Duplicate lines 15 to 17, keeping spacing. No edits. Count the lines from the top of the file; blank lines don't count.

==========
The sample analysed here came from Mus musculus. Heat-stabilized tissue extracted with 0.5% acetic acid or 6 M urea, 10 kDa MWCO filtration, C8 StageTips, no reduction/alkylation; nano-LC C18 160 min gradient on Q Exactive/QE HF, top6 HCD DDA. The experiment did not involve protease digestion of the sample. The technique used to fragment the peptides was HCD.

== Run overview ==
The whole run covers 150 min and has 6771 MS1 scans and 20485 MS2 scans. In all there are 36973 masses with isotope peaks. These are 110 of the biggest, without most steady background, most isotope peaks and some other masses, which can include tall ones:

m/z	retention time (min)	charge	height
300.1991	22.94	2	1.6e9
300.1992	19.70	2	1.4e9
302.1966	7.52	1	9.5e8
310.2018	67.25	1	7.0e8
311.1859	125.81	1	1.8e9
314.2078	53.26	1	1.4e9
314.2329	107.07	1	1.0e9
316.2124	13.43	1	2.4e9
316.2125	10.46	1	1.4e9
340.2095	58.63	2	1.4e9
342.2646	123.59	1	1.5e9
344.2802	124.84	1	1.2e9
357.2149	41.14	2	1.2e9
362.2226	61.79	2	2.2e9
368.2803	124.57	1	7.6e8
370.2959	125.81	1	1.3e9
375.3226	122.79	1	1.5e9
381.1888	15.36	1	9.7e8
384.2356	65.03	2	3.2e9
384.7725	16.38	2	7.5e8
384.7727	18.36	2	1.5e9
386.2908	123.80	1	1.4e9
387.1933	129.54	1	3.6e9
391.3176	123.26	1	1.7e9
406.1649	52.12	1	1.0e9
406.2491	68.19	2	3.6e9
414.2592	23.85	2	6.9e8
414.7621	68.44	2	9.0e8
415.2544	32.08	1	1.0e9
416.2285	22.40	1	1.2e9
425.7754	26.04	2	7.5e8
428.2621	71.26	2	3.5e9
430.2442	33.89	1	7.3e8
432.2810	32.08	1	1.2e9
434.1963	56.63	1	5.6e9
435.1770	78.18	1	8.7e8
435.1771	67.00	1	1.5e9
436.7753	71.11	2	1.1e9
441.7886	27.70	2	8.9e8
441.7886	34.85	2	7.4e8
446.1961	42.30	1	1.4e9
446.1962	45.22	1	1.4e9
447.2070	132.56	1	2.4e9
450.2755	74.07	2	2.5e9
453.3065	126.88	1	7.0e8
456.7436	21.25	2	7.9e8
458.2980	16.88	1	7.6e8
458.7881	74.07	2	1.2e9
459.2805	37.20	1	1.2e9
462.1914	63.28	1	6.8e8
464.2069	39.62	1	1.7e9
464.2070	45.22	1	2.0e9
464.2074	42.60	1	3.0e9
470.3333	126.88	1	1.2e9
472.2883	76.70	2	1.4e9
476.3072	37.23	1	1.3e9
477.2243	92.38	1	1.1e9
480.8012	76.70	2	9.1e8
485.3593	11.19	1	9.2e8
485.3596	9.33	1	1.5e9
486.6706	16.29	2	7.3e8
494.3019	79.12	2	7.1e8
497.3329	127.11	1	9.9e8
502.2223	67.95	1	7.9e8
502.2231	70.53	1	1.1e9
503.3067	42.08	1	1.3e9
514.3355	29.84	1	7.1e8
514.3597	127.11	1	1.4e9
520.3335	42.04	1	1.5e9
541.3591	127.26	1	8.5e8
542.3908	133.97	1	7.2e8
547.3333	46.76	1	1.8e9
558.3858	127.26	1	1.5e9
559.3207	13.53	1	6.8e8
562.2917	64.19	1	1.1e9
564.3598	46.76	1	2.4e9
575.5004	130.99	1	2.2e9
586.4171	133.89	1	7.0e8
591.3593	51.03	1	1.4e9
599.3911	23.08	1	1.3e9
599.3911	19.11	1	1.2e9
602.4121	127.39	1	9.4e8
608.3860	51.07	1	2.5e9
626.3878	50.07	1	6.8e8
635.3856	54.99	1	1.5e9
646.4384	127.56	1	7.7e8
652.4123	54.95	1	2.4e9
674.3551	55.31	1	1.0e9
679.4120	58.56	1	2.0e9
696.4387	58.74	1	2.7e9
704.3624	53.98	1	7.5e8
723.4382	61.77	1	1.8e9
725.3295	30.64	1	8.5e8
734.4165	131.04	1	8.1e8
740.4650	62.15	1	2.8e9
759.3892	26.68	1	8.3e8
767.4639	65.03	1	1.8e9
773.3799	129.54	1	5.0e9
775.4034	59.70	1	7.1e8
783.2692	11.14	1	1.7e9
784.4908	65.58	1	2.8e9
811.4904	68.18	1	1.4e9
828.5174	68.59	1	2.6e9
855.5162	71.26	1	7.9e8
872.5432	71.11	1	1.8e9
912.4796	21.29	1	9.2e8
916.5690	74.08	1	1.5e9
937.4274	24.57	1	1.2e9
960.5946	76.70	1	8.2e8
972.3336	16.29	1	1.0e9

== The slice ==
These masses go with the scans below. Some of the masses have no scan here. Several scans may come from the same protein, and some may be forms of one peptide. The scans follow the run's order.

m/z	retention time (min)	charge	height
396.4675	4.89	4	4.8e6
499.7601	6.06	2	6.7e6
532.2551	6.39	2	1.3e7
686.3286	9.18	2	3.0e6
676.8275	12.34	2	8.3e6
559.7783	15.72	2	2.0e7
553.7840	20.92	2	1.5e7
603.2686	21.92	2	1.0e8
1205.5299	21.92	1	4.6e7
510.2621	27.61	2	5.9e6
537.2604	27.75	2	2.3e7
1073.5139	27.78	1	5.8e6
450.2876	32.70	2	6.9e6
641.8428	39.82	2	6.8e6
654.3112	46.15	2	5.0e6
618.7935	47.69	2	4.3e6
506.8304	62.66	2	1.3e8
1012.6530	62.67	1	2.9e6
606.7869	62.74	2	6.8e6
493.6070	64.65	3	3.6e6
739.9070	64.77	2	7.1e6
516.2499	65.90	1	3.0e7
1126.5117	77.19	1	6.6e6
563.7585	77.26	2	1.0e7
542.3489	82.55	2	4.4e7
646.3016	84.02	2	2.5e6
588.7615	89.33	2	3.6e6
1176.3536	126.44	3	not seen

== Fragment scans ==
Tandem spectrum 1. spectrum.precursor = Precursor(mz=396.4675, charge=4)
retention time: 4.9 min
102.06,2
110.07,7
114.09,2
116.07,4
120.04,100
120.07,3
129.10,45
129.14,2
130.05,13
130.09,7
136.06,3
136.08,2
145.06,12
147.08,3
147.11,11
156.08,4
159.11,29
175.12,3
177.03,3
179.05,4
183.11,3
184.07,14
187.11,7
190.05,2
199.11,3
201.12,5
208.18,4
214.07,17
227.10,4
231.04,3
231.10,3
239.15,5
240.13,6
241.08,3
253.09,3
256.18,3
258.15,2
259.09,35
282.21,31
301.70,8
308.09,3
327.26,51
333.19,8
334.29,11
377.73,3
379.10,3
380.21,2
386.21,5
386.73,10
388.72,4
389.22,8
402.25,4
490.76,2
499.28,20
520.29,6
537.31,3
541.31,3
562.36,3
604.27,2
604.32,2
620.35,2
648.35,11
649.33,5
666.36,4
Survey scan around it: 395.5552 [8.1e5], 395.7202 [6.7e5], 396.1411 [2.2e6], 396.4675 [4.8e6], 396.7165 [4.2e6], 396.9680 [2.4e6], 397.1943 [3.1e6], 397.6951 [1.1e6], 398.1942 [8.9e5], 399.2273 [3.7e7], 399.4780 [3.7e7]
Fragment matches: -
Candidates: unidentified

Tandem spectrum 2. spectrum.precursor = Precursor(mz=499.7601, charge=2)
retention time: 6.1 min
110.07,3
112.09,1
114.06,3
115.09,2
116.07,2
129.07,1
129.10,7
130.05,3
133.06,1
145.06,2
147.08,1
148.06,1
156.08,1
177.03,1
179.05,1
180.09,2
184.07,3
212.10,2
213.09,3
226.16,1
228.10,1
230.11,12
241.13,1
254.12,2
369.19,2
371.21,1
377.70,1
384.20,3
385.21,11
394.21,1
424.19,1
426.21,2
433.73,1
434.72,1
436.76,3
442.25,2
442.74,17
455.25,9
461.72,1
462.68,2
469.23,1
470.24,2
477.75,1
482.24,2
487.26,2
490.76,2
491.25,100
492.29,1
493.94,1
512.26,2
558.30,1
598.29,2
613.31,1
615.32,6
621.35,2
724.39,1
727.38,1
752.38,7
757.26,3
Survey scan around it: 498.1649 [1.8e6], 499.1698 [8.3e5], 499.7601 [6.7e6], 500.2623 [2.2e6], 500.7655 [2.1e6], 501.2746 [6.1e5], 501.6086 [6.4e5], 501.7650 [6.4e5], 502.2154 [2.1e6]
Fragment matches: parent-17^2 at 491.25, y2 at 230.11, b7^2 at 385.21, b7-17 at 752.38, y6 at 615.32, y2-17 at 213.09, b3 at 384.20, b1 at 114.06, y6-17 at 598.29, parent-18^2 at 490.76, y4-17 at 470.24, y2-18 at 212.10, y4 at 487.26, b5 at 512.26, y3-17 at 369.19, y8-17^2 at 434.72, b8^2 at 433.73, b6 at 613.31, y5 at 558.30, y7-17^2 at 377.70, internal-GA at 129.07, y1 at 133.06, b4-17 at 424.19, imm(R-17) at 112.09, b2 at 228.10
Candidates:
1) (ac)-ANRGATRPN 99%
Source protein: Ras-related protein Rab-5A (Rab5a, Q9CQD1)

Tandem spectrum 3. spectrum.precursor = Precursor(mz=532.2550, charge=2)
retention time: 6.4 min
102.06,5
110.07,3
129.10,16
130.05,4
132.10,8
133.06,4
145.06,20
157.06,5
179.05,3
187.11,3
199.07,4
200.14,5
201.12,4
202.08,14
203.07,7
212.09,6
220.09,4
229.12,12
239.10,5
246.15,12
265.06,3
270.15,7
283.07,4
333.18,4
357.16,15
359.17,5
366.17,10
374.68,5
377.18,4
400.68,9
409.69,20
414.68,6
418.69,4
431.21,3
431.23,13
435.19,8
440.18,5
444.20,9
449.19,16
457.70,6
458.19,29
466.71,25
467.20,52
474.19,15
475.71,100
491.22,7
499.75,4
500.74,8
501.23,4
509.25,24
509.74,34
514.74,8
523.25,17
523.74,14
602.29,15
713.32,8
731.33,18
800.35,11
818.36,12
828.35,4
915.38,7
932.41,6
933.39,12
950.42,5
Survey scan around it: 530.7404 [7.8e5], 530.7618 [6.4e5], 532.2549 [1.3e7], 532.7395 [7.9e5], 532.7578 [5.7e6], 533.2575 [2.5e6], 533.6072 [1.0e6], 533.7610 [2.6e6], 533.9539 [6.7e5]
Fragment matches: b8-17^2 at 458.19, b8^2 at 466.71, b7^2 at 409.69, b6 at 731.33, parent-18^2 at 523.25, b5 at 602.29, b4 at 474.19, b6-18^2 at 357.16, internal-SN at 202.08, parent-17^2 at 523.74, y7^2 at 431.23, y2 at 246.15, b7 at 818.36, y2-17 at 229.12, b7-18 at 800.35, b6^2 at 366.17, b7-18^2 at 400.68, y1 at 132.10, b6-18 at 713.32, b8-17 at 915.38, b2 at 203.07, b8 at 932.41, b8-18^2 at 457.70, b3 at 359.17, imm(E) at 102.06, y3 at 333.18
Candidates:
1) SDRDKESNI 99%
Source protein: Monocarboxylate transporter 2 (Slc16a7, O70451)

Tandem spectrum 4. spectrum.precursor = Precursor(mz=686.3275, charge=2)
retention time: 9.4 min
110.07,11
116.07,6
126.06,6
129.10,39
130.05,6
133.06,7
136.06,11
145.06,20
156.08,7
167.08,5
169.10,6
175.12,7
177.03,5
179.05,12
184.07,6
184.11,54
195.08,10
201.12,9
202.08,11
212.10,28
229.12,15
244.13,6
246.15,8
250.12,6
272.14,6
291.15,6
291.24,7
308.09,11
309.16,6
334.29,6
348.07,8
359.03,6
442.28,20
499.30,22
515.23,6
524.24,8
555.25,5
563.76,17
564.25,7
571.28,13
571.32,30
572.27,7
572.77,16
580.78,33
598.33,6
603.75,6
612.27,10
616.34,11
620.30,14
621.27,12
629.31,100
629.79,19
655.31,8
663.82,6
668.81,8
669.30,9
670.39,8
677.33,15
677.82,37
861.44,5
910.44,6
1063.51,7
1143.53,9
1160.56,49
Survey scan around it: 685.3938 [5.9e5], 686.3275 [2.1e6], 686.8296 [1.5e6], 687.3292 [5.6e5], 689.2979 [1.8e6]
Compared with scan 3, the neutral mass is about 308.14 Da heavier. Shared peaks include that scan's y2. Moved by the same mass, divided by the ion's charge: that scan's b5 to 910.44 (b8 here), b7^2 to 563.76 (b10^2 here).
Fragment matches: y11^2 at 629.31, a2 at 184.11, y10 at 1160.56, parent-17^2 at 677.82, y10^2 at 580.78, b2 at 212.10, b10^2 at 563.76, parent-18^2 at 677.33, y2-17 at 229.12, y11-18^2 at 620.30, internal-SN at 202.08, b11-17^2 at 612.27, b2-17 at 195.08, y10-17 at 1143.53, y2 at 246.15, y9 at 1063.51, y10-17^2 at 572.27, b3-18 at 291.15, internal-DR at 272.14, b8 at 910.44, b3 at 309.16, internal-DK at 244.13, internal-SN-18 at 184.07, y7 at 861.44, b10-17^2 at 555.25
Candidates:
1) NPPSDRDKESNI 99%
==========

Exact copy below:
342.2646	123.59	1	1.5e9
344.2802	124.84	1	1.2e9
357.2149	41.14	2	1.2e9